OSWEGO — Residents of Oswego continue to recover from the July 11 storm that struck, leaving extensive damage in its wake.

During the Local Emergency Planning Committee meeting Thursday, 911 director Brandi Grassl said the National Weather Service compiled a presentation showing what happened. 

“It was pretty educational,” Grassl said.

There was no tornado, but rather a series of wet microbursts. Images of the storm showed it had built upward to 30,000 feet when it was over Parsons, but by the time it reached Oswego, with the inflow of air being sucked up, it had grown to higher than 70,000 feet, allowing large amounts of hail to build within it.

With the microbursts, the hail was released, along with winds of 90 to 100 mph, Grassl said.

The power of the storm uprooted trees and broke them off at their bases, crushing houses, damaging buildings and vehicles, along with the hail damage.

Upon arrival in Oswego, the storm became stationary for about 20 minutes.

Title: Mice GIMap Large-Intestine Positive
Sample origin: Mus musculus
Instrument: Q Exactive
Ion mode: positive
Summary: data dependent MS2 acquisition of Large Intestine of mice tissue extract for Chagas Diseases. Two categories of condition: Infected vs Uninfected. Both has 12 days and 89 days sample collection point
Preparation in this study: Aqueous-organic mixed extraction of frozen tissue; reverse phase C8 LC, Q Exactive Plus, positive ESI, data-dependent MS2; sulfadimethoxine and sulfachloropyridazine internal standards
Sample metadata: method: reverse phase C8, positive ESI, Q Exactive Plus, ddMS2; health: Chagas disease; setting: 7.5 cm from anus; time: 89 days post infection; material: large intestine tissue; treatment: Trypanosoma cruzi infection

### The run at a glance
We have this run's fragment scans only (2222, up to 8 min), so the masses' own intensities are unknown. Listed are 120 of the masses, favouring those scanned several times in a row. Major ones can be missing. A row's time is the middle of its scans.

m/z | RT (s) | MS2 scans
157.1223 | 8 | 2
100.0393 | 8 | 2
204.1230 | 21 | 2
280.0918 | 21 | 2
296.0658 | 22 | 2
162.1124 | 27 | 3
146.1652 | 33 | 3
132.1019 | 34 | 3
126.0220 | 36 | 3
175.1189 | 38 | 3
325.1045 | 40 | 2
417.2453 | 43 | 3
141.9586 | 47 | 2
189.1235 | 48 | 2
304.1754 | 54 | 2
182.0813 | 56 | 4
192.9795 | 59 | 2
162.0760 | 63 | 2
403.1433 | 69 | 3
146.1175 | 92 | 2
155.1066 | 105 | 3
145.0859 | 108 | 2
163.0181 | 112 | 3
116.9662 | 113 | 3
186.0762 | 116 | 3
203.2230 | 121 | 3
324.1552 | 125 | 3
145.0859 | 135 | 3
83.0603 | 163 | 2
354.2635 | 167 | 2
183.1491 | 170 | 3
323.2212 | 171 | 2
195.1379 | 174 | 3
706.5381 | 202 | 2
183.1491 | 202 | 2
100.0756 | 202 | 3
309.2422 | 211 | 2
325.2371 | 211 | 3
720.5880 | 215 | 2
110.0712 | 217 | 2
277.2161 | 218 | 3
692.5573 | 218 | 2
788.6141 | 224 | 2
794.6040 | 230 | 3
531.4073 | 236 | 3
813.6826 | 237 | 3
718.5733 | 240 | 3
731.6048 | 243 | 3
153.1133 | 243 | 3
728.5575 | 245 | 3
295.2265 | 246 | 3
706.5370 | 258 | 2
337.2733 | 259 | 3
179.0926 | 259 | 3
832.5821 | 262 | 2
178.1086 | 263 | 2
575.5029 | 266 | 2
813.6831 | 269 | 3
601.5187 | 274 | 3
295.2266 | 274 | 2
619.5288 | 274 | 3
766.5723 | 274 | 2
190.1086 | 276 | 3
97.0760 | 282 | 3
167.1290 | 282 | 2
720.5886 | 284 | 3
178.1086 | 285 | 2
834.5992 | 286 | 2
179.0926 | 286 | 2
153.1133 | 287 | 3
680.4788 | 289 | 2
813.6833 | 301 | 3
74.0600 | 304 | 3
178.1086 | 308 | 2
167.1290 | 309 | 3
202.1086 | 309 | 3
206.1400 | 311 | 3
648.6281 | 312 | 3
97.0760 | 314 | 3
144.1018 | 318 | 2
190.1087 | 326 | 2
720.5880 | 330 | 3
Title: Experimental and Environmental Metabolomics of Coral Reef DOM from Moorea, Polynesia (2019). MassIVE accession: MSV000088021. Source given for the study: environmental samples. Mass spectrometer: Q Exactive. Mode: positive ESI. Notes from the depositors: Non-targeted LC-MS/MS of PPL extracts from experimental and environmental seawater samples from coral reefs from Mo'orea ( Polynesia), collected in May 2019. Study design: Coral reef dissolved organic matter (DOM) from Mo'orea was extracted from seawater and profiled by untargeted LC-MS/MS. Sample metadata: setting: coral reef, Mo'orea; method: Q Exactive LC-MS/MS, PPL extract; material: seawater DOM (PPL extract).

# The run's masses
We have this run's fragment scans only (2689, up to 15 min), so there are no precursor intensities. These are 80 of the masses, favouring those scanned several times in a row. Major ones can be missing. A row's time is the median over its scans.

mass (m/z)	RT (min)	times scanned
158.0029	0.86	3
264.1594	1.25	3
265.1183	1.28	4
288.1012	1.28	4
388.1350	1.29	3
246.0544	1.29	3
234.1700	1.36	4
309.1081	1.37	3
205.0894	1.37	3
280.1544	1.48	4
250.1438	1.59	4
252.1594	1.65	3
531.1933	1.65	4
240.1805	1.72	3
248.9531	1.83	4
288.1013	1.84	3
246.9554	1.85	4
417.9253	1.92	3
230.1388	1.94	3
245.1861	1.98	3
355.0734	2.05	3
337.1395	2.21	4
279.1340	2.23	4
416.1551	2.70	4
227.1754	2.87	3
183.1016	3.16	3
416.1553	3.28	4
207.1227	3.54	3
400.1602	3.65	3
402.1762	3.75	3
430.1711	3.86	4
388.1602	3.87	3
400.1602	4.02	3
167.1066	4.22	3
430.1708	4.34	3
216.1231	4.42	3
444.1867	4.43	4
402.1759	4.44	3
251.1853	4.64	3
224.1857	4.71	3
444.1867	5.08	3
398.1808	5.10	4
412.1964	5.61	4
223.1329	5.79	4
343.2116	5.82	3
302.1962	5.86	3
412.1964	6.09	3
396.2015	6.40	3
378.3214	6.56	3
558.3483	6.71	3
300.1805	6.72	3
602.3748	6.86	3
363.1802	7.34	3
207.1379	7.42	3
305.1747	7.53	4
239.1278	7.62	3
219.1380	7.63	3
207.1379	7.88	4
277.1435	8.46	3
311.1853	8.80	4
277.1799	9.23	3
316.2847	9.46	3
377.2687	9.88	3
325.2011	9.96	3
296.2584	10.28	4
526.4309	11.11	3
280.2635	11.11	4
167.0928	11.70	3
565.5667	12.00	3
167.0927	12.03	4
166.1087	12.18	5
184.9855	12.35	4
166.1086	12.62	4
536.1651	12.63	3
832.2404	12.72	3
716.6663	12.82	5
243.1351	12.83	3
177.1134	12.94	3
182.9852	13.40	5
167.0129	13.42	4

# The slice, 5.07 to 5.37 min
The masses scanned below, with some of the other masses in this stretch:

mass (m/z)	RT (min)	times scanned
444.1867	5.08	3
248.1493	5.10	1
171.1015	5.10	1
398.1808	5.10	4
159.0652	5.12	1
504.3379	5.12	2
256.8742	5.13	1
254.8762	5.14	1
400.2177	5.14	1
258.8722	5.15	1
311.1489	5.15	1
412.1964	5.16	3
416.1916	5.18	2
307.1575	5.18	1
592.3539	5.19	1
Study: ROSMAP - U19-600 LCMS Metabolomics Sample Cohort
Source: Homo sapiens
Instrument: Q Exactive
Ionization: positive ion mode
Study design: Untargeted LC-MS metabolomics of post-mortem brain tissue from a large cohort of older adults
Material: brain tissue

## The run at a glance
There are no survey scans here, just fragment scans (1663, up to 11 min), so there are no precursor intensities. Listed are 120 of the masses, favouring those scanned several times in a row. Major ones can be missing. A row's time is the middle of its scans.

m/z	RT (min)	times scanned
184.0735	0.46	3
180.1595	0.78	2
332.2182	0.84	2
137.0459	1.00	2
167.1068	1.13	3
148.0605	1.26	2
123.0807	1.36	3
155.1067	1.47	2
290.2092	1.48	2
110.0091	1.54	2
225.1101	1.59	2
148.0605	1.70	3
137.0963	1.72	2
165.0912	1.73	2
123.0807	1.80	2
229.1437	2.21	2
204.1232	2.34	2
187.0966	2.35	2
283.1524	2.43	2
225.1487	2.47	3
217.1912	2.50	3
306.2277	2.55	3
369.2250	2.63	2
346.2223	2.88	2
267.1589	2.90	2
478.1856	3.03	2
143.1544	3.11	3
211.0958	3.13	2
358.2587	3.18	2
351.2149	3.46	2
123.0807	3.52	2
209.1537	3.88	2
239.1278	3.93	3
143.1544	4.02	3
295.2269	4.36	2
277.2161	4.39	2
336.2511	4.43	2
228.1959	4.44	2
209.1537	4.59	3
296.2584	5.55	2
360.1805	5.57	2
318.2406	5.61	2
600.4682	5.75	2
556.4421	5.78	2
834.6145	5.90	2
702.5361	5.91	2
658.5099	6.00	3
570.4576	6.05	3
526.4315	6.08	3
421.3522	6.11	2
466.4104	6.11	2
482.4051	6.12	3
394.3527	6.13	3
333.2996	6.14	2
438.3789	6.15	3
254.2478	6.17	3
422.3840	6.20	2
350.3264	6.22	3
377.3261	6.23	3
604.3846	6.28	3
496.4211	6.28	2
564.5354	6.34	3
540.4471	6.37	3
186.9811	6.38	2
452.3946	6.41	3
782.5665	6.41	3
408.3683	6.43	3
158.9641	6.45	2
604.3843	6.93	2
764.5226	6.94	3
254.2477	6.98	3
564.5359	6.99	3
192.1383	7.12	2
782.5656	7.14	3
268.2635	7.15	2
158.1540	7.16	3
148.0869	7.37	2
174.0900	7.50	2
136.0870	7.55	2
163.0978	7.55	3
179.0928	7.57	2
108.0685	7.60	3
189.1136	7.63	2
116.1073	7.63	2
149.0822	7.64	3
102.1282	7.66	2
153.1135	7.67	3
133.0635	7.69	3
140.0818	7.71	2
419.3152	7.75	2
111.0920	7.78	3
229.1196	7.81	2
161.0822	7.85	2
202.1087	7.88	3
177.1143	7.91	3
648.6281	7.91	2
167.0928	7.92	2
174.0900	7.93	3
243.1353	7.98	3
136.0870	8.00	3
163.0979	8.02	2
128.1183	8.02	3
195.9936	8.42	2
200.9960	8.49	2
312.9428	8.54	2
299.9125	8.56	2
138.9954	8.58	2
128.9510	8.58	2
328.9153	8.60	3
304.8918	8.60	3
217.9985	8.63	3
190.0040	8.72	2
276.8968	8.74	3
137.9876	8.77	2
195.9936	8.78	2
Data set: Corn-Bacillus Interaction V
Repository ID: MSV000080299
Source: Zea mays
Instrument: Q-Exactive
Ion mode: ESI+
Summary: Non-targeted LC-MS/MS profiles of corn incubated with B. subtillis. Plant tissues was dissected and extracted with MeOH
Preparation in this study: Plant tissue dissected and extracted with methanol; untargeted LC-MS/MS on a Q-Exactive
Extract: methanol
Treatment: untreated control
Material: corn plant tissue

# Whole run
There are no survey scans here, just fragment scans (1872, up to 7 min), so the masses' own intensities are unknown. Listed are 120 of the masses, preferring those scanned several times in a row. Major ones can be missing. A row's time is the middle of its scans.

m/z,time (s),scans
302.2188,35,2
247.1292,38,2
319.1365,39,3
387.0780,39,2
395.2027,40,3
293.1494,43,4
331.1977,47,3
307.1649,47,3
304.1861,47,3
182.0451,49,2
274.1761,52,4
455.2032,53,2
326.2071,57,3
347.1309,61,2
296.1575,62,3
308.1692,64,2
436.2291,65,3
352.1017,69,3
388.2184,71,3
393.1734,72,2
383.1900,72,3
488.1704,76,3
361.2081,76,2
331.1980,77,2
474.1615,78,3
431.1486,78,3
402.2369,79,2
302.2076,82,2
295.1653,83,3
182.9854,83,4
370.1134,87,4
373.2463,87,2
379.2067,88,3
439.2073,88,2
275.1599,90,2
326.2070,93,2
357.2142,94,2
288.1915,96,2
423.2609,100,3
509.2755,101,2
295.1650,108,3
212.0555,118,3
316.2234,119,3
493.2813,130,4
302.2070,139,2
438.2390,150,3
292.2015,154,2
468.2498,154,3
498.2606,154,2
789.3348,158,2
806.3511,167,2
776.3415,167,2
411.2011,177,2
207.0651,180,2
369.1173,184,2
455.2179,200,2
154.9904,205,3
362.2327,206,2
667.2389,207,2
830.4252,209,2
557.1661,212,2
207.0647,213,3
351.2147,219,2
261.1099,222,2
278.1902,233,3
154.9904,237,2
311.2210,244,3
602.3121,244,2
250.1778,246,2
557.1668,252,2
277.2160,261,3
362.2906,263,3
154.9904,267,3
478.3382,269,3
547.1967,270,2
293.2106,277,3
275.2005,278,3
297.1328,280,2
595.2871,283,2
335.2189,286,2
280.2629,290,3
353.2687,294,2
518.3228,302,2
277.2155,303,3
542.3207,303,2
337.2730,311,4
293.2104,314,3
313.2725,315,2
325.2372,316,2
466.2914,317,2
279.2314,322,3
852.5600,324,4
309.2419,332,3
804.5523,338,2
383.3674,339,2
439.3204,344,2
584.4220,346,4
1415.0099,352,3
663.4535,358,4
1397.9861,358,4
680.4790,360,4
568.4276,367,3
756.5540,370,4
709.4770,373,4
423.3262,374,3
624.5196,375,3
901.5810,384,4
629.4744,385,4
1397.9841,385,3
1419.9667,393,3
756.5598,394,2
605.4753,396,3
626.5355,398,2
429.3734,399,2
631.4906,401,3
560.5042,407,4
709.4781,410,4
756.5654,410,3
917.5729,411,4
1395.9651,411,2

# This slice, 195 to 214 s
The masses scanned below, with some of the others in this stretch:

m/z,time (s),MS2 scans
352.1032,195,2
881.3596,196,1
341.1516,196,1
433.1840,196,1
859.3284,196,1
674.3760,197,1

Emergency Management Director Charlie Morse said annual training teaches that those type of storms release all their energy at once. It just so happened that the storm emptied its energy over Oswego before dissipating. 

Immediately following the storm, residents jumped to help their neighbors, showing up with heavy equipment, chainsaws or just their two hands to pitch in. Groups went from house to house, assisting as they could, cutting and moving trees that the storm had felled.

“I’m extremely, extremely proud of the Oswego community,” Grassl said. “Everybody stepped up. I witnessed, even in my own neighborhood, tree parties, cutting up trees there and there and then when they finished, that block was done. Neighbors helping neighbors working together.”